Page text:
2014 – Time for Politics to Grow-up


Britain and the world face a bewildering set of challenges for 2014. And yet so many of these critical issues are presented in ridiculously simplistic and dogmatic terms. If we are left wing, we must say and believe and do “this”. If we are right-wing we must say and believe and do “that”. Issues are polarised at birth and the facts are distorted to suit. Actions are taken on the back of emotive reactions and political dogma. And the casualties are truth, logic and – ultimately – people’s lives.

 So, for example, with the relaxation of EU border controls thousands of Bulgarians and Romanians will “come over here, take our jobs and sponge off our benefits system”. This is clearly a very bad thing. So, not only must we stereotype “these people” (and not in a good way), we must urgently and radically change the system to protect ourselves.

Before we know it , we find ourselves at the thin end of a xenophobia wedge. Fear and self-interest combine with right-wing politics to whip up a fury, with scant regard for the complexities and realities of the actual challenges. Immigration and border-control are difficult issues. Striking a sensible balance between a number of economic, political and human principles and practicalities is hard and requires rigorous analysis, grown-up debate and well-informed solutions. Throwing simplistic stones from either end of the spectrum does the matter – and all those affected by it – no favours at all.  

Pick any other political field – crime, education, the economy, the welfare system, the NHS, human rights, climate change. Daily Mail or Guardian readers can give you a pre-programmed position on each of these in 5 seconds. We have decided what we think – don’t bother me with detailed facts and involved arguments. Subtle shades of grey are represented as black and white. The answer is bright red or blue – or maybe green. There is certainly no room for any blend of pastel colours. The protagonists take up their positions before the debate is opened. I am right/left-wing – toss me another issue to solve from my neatly constructed and pre-arranged world-viewpoint.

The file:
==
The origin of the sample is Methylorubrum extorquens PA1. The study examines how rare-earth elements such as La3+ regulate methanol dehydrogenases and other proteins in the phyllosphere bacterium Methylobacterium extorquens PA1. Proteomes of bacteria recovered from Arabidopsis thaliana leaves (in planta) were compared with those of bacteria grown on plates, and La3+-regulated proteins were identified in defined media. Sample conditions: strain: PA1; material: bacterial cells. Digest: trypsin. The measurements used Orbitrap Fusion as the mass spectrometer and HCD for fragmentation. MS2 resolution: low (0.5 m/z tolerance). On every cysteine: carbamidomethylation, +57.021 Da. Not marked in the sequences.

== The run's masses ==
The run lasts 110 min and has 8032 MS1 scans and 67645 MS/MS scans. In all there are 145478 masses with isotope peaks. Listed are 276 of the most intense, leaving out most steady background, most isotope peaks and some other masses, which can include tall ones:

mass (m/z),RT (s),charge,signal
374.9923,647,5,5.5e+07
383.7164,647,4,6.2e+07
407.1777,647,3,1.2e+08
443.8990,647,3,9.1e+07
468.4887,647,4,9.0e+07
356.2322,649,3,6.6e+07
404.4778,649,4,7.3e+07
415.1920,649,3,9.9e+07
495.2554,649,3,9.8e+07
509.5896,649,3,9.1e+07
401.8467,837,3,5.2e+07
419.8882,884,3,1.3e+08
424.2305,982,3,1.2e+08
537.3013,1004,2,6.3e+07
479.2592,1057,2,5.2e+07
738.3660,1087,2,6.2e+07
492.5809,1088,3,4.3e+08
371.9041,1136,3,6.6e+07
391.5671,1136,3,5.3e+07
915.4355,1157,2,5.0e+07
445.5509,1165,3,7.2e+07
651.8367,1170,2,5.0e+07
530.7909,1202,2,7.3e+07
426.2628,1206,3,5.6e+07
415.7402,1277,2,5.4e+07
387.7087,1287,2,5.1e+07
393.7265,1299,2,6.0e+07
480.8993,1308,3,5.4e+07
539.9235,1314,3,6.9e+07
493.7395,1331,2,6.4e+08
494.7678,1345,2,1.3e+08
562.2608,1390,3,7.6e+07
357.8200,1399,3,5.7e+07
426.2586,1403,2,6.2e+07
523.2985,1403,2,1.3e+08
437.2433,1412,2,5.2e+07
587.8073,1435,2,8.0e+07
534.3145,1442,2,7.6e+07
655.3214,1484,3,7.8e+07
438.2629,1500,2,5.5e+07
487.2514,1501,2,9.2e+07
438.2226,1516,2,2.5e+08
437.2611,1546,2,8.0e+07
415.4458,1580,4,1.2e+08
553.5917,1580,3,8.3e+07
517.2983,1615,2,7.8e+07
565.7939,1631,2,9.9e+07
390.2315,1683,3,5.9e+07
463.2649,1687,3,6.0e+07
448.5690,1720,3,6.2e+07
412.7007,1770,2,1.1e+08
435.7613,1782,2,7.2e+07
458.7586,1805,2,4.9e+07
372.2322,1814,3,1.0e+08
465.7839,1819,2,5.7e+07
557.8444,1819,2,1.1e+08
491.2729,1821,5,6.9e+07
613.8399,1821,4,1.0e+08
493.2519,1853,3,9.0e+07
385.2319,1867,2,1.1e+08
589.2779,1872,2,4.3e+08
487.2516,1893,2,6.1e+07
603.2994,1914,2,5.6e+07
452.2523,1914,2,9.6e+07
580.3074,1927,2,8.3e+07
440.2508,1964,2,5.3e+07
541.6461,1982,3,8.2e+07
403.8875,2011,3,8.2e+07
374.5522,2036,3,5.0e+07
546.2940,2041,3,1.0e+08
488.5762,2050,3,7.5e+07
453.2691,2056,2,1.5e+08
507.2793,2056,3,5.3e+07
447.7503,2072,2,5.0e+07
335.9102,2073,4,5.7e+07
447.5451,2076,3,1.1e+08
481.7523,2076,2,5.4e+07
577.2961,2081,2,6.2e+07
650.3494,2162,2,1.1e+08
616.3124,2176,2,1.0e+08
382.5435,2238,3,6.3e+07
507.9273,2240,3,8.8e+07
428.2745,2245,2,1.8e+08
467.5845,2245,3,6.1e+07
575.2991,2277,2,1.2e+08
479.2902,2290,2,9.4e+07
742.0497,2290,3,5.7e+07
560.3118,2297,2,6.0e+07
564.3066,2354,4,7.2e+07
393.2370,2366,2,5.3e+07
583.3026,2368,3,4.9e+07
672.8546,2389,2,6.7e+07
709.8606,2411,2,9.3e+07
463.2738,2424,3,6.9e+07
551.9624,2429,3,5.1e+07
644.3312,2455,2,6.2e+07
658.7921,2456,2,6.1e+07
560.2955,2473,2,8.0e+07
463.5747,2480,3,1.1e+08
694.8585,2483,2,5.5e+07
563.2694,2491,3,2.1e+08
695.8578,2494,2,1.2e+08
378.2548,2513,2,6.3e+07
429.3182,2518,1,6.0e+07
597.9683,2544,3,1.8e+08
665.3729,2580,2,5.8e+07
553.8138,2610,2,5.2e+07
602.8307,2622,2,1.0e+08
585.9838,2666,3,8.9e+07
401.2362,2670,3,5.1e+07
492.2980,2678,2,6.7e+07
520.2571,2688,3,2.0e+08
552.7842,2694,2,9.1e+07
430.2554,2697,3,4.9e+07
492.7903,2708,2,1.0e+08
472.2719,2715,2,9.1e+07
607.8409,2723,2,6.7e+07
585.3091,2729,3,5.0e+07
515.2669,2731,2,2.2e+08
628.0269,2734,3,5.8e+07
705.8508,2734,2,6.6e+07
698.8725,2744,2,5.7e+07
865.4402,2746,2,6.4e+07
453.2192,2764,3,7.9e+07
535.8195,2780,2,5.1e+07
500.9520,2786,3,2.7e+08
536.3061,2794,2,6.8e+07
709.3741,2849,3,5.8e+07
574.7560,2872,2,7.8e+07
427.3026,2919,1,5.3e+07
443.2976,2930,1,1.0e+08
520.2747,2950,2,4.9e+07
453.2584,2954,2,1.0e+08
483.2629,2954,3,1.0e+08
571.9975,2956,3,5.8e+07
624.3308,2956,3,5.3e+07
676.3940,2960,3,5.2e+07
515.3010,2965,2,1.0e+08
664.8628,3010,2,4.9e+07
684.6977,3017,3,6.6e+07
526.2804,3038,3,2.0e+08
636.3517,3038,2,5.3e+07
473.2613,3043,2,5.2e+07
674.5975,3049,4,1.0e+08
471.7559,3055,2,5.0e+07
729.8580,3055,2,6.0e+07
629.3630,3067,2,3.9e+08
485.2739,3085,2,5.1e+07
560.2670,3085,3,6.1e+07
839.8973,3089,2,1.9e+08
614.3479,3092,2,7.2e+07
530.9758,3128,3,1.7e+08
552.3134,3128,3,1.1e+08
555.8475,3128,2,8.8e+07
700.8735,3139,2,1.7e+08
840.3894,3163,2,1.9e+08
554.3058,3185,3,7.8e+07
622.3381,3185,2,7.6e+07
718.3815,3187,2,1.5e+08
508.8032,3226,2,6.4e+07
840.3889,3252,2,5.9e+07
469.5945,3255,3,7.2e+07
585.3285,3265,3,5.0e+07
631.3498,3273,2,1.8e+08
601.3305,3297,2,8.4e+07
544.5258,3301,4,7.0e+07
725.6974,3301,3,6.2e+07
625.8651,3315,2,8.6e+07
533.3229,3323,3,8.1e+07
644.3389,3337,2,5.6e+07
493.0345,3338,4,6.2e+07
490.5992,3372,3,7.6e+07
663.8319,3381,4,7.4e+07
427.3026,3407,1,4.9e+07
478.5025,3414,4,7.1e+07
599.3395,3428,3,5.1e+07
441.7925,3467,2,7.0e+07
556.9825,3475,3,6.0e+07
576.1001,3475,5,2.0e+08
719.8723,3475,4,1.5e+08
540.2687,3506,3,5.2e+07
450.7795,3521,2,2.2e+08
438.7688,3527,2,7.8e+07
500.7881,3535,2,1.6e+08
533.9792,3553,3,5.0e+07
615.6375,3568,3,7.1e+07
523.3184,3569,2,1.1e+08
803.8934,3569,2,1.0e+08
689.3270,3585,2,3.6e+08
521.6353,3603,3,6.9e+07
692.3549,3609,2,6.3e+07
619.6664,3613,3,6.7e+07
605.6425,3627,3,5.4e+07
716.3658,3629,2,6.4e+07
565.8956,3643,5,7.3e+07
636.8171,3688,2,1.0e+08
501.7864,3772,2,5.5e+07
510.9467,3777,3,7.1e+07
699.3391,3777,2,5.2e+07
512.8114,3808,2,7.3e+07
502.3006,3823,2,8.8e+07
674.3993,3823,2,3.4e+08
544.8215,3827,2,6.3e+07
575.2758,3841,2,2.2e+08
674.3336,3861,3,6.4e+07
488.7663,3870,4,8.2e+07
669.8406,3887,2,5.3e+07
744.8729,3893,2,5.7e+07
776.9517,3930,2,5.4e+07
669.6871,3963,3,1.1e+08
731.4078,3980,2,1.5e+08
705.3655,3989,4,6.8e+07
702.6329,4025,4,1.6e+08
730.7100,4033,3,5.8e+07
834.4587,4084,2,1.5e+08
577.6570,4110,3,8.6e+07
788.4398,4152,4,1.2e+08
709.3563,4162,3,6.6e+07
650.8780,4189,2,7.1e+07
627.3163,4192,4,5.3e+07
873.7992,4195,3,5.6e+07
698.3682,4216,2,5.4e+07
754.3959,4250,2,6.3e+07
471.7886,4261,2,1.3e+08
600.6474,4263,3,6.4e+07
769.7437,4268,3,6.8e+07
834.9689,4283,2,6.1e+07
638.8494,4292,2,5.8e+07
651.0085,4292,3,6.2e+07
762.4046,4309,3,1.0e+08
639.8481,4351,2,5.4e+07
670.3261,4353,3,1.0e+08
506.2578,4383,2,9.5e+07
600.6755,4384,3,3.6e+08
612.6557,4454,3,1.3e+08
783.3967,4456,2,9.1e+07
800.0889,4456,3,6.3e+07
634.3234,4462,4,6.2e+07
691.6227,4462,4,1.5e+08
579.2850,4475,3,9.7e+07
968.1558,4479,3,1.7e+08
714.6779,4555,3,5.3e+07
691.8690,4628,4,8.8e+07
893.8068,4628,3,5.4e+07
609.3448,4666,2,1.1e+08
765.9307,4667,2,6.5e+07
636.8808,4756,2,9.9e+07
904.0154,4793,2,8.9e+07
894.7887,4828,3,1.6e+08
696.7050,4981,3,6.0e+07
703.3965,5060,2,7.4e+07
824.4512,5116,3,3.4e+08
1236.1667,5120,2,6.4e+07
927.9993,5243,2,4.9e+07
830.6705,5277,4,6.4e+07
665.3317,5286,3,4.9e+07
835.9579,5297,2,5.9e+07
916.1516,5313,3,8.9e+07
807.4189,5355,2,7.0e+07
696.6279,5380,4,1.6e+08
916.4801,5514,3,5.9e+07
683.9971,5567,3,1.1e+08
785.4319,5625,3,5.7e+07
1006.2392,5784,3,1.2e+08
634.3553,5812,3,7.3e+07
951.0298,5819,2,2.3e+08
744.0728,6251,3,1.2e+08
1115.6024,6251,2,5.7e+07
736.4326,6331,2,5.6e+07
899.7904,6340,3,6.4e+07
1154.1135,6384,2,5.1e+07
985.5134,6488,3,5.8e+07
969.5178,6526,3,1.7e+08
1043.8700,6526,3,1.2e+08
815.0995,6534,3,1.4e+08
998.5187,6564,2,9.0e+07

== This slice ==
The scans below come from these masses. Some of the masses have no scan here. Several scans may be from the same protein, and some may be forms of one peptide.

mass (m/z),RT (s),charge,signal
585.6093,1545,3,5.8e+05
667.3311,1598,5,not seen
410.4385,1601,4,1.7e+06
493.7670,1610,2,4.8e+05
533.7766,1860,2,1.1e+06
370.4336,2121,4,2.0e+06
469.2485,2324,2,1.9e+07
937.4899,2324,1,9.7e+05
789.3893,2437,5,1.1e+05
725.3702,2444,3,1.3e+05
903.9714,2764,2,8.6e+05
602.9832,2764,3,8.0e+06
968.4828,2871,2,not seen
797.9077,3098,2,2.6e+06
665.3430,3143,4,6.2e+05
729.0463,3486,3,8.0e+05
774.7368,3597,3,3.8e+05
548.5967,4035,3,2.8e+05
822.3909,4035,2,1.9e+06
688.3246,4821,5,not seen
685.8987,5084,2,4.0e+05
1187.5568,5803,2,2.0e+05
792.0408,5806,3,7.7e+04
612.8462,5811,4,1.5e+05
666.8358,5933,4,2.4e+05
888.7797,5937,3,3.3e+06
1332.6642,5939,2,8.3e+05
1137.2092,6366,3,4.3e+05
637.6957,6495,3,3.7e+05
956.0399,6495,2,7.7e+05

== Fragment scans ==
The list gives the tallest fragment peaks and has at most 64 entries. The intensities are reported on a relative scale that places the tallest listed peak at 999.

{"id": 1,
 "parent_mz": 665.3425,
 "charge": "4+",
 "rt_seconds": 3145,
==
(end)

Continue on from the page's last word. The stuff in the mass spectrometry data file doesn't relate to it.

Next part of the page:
And then the debate becomes like a boxing match. Who can hit who above or below the belt, score points, whip up the crowd? There is no possibility of an honest, thoughtful discussion where one side may actually listen to the other and change their opinion accordingly. Perish the thought. Perish the sensible answer.

This political Punch and Judy show is played out on Radio 4 every morning in the guise of political debate. James Naughtie – or whoever – corners and bullies some hapless politician in order to make them say something incriminating. One imagines the various journalists have some sort of scoreboard in their equivalent of a staffroom. A gold star is awarded for making an interviewee say something they will regret. This victory is then amplified in the same organization’s 9am news bulletin. “On this programme, Ed Milliband said that he was going to walk around with his trousers down in the build up to the next general election”

A silver star is awarded for making the politician lose his or her cool and get angry or defensive. A bronze star is won for making him or her report the same bland and evasive answer repeatedly. Bonus points are awarded if he or she attempts to bounce off the ropes by saying ‘if I may just answer . . ‘ – following a barrage of interruptions by the so-called interviewer. Such interruptions entirely justified, of course, if the beleaguered politician has not yet provided the correct answer written on the interrogator’s card.

They call this probing journalism, and yet it does nothing to advance the intelligent grown-up debate of real issues. This is relatively harmless sport on Radio 4 or on Newsnight. But when it is repeated in the House of Commons, it leads to policies born out of defensiveness, dogma, intransigence and self-protection. Hardly the way to run a small business, never mind a whole country.

So let’s get grown-up. Let’s have proper, informed, intelligent debate. Let’s allow politicians to – shock, horror –  change their minds. This is a strength not a weakness. By all means challenge them – but let’s do so not to score political points or to provoke embarrassing reactions (Gordon Brown, John Prescott…). Let’s do it to sharpen up the argument and provide better answers to the enormous complexities and challenges which face the country and the world in 2014.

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